In the STH / DemoEval lab we are still primarily using QSFP+, SFP+ and 10Gbase-T as our primary networking interfaces. While 25/ 50/ 100GBE are on the near horizon for us, we wanted to take a quick look at the differences in terms of power consumption between the three different Ethernet interface standards for 40Gbe and 10GbE. If you are not accustomed to the three networking standards, you may be shocked by the results. At STH we are advocating using at minimum 10GbE in 2017 on all servers as prices come down and the utility of higher-speed networking continues to increase.
To test the different interfaces we used three different switches and a total of twelve NICs. We wanted to come up with three figures: absolute power per NIC and power per 1Gbps. Our test system was an ASUS 2U RS520 system that provides very consistent power consumption (155w) due to how the midplane fans are controlled. This allowed us to have a consistent baseline for all of the NICs. It took a bit of work to get to this point we also had to run the system with a single PSU to keep power readings constant. For our testing we are utilizing Intel network cards. Here are the cards we utilized for our tests:
- Intel XL710-QDA2 (dual QSFP+ 40GbE)
- Intel X550-T2 (dual 10Gbase-T)
- Intel X520-DA2 (dual SFP+ 10GbE)
- Intel X710-DA2 (dual SFP+ 10GbE)
- Intel X710-DA4 (quad SFP+ 10GbE)
Casual observers may notice that we do not have the X540 cards in the list. The reason for this is that they have been largely supplanted in recent machines by the Intel X550 series NICs.
We wanted to utilize Mellanox and Chelsio adapters but Mellanox did not have a 10Gbase-T card and we did not have T5 generation 10Gbase-T and SFP+ cards. A few years ago we posted a picture of Fortville cards versus Mellanox ConenctX-3 and X520 cards just to show the generational differences.
As you can see, newer silicon does help thermals and power consumption. We are using 3M DACs and 3M Cat 6A network patch cables for our tests. Overall, we have done everything we could to ensure that the power consumption was going to be constant between the platforms.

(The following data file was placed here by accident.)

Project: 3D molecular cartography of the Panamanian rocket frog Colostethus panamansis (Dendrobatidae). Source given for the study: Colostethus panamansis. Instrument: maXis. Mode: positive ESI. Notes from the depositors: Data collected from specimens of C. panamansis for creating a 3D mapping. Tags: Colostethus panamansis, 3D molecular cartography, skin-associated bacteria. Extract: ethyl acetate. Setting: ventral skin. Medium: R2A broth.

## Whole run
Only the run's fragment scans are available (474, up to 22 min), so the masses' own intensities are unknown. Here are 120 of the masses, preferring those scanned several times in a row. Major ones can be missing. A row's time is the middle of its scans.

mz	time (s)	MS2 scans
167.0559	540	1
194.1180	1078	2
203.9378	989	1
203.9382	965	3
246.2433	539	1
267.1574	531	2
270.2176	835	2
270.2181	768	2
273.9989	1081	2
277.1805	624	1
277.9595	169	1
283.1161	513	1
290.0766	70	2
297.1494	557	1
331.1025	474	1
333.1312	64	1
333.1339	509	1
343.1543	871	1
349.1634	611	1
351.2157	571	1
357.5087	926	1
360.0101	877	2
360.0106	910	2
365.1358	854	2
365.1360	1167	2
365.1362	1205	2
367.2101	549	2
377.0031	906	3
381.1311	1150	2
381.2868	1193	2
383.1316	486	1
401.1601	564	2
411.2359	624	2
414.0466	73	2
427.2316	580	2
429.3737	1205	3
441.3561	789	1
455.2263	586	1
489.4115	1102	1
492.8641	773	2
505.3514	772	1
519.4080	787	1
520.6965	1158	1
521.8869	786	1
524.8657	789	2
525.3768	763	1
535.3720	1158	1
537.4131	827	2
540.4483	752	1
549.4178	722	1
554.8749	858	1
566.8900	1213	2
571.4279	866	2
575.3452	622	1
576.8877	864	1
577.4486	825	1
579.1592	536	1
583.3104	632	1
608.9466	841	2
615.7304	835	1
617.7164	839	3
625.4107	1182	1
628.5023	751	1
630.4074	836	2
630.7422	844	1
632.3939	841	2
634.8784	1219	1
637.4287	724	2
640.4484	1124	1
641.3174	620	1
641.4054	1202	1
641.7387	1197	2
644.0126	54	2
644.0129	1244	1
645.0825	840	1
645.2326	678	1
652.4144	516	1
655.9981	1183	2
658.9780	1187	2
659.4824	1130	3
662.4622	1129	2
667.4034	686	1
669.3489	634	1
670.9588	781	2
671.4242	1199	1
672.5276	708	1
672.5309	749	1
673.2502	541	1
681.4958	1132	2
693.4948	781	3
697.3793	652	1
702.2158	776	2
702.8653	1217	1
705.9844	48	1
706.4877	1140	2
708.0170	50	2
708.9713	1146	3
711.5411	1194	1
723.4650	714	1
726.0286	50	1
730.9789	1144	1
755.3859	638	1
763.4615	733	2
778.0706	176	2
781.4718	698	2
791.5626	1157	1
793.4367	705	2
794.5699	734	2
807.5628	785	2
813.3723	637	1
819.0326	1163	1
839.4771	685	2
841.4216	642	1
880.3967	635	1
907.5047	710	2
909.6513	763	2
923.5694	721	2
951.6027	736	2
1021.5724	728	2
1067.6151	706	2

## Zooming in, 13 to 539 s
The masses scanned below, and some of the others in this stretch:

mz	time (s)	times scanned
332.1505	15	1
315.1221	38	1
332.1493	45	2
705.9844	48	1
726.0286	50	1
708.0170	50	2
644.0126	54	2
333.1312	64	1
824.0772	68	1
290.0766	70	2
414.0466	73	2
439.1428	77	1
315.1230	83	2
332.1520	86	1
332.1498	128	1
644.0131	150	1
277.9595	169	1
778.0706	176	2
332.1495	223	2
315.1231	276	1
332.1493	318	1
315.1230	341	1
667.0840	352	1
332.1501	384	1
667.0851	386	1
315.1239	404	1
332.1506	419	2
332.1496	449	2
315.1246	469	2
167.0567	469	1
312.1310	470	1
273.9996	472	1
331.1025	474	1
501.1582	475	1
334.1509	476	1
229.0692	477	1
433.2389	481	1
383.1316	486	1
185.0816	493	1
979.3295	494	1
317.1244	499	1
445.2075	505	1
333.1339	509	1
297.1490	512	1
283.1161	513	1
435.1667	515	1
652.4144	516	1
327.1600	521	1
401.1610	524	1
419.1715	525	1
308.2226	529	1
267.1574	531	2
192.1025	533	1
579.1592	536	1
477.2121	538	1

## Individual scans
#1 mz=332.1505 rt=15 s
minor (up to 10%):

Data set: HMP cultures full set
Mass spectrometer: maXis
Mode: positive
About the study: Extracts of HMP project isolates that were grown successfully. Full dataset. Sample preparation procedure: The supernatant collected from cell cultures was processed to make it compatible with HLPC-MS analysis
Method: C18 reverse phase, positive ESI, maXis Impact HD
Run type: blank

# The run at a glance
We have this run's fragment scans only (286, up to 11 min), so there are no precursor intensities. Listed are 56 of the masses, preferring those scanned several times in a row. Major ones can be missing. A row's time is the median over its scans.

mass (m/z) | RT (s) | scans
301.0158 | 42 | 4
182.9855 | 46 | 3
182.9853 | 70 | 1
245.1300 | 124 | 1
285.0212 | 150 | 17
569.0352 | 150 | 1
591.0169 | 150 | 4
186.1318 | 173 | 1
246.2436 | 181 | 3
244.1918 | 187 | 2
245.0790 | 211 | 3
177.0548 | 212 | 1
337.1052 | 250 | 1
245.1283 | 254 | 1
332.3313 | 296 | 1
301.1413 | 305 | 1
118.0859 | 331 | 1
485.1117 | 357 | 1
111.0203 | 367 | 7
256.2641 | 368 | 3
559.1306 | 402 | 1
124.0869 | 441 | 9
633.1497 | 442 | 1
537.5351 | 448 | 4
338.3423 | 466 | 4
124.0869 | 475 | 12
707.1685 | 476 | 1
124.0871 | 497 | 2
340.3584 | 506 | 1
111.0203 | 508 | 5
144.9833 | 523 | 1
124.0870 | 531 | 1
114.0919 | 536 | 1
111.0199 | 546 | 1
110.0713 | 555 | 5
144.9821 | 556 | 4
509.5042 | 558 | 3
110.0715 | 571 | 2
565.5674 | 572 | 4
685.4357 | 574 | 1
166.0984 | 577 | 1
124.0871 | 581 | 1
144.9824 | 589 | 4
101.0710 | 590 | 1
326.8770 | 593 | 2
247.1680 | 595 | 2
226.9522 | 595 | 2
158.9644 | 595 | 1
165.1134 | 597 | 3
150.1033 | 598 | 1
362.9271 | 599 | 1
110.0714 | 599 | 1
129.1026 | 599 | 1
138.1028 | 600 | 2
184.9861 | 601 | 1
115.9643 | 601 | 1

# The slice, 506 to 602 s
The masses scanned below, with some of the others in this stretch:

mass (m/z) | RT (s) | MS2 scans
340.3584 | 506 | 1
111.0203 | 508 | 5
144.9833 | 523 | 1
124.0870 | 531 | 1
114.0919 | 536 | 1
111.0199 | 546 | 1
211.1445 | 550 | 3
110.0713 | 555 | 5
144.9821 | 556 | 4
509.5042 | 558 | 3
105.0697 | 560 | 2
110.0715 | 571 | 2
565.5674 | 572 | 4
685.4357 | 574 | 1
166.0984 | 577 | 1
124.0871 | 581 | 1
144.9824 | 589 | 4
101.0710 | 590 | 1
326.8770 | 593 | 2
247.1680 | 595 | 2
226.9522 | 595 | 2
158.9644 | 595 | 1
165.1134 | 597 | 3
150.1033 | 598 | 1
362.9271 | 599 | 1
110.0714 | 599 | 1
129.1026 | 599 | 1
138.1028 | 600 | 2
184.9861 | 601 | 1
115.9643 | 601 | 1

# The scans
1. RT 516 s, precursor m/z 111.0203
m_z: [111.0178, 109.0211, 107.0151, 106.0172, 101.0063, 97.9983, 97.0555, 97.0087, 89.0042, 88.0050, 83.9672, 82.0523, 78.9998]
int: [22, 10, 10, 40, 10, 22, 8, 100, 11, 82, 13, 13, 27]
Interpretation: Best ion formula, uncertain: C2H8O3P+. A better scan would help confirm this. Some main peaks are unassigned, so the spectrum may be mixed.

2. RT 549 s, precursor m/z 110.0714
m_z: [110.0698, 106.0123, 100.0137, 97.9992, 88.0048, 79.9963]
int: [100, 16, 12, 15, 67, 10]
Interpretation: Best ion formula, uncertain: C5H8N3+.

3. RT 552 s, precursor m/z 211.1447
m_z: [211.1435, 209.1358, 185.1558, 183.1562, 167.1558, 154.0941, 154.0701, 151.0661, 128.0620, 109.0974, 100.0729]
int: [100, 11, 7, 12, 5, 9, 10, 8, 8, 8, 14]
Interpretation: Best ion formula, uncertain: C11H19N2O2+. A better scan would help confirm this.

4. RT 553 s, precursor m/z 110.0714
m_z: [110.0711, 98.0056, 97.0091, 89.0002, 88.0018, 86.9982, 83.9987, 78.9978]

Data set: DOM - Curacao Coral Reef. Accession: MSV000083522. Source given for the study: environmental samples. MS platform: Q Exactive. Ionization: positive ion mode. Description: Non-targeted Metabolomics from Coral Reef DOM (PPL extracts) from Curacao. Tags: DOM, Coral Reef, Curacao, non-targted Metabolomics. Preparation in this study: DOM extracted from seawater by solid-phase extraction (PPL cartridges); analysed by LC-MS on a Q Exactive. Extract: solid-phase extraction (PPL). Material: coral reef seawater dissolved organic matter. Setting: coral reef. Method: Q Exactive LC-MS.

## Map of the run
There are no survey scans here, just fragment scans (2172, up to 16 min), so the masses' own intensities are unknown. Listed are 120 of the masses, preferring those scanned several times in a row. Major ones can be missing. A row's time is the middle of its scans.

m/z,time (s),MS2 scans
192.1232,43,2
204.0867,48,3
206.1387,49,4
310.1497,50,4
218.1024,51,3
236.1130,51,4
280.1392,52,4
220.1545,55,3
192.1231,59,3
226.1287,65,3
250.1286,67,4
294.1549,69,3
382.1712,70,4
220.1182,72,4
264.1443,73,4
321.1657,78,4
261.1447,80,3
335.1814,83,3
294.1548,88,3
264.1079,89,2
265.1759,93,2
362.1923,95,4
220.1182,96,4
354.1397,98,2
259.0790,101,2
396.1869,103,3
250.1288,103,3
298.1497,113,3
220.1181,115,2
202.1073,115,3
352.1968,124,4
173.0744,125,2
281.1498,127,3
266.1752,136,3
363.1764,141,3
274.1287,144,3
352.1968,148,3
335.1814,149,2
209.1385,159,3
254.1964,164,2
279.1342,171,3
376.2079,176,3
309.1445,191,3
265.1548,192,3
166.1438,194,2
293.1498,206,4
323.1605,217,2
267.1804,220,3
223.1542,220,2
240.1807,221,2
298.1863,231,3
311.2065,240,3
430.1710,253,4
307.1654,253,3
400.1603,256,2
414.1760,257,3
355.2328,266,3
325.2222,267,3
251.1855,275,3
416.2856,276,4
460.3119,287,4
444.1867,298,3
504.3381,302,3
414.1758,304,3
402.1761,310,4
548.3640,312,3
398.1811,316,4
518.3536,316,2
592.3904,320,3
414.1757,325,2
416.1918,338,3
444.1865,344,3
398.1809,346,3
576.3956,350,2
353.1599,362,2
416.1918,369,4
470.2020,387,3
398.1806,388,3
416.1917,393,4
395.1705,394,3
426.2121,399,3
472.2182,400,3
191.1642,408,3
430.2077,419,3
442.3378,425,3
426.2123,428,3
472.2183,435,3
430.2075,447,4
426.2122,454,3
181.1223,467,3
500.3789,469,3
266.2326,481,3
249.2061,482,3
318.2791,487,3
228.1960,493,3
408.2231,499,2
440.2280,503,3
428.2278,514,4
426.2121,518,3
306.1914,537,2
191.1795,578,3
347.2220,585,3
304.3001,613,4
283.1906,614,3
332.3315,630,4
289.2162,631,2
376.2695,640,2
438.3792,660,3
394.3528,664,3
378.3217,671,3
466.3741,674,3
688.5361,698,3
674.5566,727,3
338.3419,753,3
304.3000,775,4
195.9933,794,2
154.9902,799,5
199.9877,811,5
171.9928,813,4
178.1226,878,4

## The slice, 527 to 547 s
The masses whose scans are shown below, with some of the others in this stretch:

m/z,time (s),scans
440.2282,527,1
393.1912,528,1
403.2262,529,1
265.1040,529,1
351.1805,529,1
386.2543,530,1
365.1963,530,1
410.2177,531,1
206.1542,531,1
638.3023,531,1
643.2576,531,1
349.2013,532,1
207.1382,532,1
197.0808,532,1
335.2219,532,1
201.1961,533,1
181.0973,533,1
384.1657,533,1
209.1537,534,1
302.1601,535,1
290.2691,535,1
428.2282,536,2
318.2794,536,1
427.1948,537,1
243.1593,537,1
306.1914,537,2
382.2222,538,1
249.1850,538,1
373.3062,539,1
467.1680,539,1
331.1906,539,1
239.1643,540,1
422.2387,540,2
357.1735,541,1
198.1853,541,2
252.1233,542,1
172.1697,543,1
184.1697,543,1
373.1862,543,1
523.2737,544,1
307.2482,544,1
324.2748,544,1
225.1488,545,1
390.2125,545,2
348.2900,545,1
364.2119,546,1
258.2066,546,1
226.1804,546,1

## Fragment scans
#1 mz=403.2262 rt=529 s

The Test: QSFP+ v. SFP+ v. 10Gbase-T
We took the cards and ran iperf3 to put them under load for three hours before taking measurements. We also were able to monitor power for consistent loads and ensure there was no fluctuation. Finally, to ensure we had consistent results we monitor the data center and all tests were done at 19.4C and 53% relative humidity. Given how low the power consumption was for several of the NICs, we needed to keep the environment constant and monitor midplane fans so that we did not see external factors impact our results.
Our first test is a simple test to show the relative performance of each network card in terms of aggregate network throughput and power consumption above our 155w static load.
One may notice that the XL710-QDA2 is not reaching anywhere near 80Gbps. Our card is a PCIe 3.0 x8 card which is not capable of supporting dual 40GbE links at full speed. Commonly these dual ported cards are used to provide redundancy rather than maximum throughput.
Our second chart shows the resulting efficiency of each network interface card.
Here you can see the 40GbE Intel XL710-QDA2 perform significantly better than other options and several multiples better than 10Gbase-T NICs. Although the absolute differences were small, the generational change to the Fortville based 10GbE / 40GbE generation is immediately noticeable.
RJ-45 jacks adorn walls and CAT 5e wiring has been strung throughout buildings for over a decade. While standard cabling is looking backward at NBASET to provide lower speed (than 10GbE) connectivity, new SFP28 and QSFP28 standards are pushing us to 25/ 50/ 100GbE speeds. Still, there are many 10GbE and 40GbE ports available and cabling costs are very reasonable. If you are deciding between SFP+ or 10Gbase-T for a new rack, we suggest SFP+ is the better option.
This test shows the server-side implications of having different network interfaces. It does not show the total impact. One example of this is that by moving to 40GbE network storage can be significantly faster and more usable allowing better storage consolidation and utilization. Furthermore, 10Gbase-T switches use more power than their 10Gb SFP+ and 40Gb QSFP+ counterparts. We saw this with the QCT Quantamesh T3048-LY8 and T3048-LY9 switches that were similar except for their 10Gb interface. The impact of an entire rack of these systems can easily total 300-500w per rack which can mean another machine or monthly savings of $100-300/ month.
Overall, this test does show why we have been moving to 40GbE in our racks and away from interfaces like 10Gbase-T. 10Gbase-T will continue to be important in branch offices and with some dedicated hosting providers where there is a high ratio of 1GbE and Nbase-T infrastructure to integrate with. We hope this is a useful reference in your discussions on the different interface types and their power consumption.